Nedelkovski’s outburst, however, was not an isolated incident. It appears it is only a high point in what has somehow become a systematic attitude towards the media that do not support the government. Mr. Gruevski’s administration has been increasingly antagonistic to media which criticize its work. Benefits of power also imply the obligation to certain discomfort, such as being subject to public criticism and comments which can also be unpleasant.
It is a democratic tradition that such criticism is taken (and responded to) with dignity and political courtesy. Not with threats. Alas, this is something that the current government in Macedonia appears not to agree with.
Mid June 2010 ruling VMRO DMPNE celebrated its 20th anniversary. During its speech at the final rally, its leader Gruevski did not miss the chance to publicly accuse several major media of being “megaphones” for the opposition. Recently, VMRO has also reacted with an official release against the news policy of major TV channel A1, calling upon citizens “to take with reservation the information served by A1”.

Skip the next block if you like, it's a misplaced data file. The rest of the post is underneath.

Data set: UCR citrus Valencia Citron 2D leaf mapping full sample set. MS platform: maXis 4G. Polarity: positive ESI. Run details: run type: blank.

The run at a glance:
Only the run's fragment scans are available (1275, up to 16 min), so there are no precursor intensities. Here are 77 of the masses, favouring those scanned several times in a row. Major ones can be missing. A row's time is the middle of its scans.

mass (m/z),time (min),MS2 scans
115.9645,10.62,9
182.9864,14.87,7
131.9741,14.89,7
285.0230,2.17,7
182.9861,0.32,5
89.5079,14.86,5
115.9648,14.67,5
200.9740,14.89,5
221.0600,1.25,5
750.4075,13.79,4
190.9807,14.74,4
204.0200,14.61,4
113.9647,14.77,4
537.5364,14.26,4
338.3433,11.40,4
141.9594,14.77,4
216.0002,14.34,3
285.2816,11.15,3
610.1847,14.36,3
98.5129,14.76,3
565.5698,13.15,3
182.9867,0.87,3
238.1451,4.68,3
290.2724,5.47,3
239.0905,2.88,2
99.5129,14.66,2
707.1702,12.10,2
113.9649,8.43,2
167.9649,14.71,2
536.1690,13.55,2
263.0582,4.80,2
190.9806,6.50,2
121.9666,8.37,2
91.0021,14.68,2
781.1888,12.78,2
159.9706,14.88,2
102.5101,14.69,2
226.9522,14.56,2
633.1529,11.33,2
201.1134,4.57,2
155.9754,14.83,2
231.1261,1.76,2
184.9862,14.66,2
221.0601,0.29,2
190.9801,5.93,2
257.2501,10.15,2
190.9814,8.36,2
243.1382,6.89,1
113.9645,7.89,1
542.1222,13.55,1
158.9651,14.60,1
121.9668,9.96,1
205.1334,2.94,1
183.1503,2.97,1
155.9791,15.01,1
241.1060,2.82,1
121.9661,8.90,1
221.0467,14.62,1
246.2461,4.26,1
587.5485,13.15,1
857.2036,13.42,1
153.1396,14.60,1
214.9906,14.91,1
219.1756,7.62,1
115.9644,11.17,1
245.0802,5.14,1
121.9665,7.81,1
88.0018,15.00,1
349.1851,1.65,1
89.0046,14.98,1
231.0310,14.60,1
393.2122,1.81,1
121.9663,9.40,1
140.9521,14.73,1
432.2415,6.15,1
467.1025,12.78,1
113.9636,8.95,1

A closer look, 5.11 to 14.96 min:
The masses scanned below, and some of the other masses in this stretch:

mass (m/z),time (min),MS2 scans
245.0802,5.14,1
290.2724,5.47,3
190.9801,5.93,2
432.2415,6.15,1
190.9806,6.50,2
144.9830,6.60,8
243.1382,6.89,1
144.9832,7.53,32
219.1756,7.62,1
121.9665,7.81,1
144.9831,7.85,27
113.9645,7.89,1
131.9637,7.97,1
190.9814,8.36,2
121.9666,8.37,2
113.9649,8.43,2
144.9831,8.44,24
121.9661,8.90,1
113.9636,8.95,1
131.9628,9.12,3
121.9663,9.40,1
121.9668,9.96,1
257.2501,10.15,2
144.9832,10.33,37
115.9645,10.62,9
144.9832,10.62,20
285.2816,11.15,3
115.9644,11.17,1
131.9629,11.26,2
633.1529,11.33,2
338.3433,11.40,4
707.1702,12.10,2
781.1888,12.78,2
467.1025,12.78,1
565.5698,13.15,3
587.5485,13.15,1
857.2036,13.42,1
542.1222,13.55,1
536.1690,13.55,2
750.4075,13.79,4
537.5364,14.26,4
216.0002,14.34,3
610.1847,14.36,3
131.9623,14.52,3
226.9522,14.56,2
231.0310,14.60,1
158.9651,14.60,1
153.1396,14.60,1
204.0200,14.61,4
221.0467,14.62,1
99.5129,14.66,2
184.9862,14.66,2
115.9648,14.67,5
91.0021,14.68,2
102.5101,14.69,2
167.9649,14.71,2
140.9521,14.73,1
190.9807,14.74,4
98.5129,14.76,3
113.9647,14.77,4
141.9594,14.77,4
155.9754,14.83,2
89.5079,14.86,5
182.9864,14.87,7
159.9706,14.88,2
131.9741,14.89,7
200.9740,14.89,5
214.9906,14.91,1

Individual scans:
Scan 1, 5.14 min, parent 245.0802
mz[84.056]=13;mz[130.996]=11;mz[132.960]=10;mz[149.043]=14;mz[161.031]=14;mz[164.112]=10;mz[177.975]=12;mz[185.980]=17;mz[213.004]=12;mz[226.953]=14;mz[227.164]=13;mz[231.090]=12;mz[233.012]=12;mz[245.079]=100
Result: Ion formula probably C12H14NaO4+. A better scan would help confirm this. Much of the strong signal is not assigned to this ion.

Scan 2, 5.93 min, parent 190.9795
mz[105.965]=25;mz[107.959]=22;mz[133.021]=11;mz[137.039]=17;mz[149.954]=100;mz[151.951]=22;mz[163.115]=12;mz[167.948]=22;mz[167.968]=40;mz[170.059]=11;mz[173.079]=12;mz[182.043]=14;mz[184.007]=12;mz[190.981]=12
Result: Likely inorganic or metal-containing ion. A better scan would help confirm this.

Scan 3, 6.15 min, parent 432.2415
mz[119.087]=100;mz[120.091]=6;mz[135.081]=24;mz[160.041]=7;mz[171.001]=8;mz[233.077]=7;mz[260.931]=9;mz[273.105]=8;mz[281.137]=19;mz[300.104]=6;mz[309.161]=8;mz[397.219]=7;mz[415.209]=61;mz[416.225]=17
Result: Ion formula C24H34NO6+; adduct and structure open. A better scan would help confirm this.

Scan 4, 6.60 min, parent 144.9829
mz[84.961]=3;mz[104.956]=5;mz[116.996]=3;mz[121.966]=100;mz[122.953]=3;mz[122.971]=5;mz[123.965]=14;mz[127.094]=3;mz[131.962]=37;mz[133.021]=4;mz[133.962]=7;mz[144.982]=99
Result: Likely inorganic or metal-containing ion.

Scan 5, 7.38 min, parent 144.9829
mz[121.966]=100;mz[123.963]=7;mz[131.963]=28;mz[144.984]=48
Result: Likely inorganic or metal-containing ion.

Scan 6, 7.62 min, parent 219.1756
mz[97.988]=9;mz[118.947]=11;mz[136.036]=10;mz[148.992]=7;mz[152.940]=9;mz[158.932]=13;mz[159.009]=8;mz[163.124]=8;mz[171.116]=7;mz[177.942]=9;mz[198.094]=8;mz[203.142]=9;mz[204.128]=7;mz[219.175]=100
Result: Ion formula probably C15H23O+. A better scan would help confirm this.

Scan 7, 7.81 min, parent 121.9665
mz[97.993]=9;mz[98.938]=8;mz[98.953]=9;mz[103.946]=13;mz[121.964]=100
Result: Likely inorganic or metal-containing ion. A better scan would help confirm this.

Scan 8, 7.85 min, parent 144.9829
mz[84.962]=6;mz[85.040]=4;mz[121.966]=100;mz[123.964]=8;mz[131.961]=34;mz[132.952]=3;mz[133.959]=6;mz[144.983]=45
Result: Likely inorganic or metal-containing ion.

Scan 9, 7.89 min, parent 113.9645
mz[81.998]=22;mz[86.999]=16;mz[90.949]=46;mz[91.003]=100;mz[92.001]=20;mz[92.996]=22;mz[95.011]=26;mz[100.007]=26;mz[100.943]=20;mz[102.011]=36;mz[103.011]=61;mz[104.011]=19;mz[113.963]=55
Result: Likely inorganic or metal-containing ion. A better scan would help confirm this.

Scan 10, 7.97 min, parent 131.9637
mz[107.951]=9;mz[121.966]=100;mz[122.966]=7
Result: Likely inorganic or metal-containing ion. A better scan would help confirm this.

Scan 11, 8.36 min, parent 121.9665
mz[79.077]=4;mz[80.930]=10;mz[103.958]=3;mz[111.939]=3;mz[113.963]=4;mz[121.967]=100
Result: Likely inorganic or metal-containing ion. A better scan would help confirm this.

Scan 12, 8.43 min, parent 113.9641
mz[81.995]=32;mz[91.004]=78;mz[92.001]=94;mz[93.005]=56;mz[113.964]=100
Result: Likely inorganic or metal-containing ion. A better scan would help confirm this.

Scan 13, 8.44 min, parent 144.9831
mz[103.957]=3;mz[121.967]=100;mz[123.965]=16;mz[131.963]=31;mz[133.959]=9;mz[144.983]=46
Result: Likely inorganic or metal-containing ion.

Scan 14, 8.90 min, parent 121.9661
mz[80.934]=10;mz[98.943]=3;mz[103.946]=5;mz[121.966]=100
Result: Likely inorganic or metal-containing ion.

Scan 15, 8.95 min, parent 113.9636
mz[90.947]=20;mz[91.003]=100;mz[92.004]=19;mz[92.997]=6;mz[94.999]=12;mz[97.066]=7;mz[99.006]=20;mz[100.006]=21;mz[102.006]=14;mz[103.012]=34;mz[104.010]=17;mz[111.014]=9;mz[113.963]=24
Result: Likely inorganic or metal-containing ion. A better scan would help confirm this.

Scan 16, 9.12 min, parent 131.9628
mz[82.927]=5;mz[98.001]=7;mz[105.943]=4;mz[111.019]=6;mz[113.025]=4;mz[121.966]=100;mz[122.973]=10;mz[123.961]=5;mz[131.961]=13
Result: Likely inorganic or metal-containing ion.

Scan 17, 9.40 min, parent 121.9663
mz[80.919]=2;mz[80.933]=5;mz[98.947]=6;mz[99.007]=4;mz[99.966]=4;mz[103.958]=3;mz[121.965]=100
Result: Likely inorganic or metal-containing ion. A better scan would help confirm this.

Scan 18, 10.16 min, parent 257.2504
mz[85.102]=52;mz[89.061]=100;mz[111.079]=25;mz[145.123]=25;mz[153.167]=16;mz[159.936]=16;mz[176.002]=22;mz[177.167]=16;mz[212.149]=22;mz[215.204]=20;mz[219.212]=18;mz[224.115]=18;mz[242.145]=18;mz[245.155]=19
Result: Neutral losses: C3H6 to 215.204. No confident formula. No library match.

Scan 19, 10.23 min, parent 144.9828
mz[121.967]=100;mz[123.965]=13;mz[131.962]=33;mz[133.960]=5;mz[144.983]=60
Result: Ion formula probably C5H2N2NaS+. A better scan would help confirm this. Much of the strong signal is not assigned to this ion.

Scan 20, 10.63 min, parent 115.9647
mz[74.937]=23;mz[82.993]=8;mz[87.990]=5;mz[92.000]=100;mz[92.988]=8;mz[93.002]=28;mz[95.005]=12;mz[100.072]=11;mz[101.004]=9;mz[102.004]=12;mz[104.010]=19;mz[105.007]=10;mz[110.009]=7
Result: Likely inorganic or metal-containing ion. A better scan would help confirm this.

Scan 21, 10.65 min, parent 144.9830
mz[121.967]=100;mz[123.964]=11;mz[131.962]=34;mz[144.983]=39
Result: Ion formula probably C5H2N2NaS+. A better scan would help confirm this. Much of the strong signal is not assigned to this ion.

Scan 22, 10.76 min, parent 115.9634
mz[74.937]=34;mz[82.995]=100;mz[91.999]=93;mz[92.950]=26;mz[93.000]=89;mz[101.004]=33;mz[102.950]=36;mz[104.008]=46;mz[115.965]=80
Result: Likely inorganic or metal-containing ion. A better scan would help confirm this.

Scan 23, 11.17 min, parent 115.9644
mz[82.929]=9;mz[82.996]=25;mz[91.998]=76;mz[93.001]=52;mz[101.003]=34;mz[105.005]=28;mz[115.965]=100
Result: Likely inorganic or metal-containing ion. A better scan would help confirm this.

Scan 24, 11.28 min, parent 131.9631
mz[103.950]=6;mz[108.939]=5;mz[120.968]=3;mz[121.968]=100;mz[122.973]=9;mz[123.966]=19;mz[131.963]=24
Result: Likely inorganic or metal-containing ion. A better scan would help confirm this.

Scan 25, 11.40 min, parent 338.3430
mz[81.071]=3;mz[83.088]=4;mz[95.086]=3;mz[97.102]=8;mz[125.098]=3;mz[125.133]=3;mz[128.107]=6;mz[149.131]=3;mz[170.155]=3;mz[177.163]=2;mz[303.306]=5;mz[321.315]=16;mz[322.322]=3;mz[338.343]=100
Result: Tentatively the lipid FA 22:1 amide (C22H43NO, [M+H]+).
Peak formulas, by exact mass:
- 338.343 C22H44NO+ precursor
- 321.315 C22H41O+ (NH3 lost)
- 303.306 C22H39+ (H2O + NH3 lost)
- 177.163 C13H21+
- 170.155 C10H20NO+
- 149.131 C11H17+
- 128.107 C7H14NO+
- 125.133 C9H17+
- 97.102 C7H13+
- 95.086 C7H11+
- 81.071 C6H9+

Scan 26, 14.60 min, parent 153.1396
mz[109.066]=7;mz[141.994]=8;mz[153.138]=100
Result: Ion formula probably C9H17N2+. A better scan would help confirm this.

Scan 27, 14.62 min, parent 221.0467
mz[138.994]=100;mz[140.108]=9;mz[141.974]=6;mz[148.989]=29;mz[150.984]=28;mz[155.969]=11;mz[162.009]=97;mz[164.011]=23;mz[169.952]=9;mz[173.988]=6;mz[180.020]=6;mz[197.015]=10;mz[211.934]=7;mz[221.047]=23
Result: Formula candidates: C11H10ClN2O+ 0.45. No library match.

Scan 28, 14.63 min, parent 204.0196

These latest events are merely an expansion of the front which the government has opened against non-approving media. Major daily Dnevnik was one of the first to feel the pressure of such confrontation in the past.
There is naturally no doubt that some media are completely partisan. Media owners are deep into politics. Many journalists are, too. The trade of informing the public in Macedonia is stuck in a tangle of interlocked business and political interests. In such situation, it is difficult to object to government comments of media reporting bias.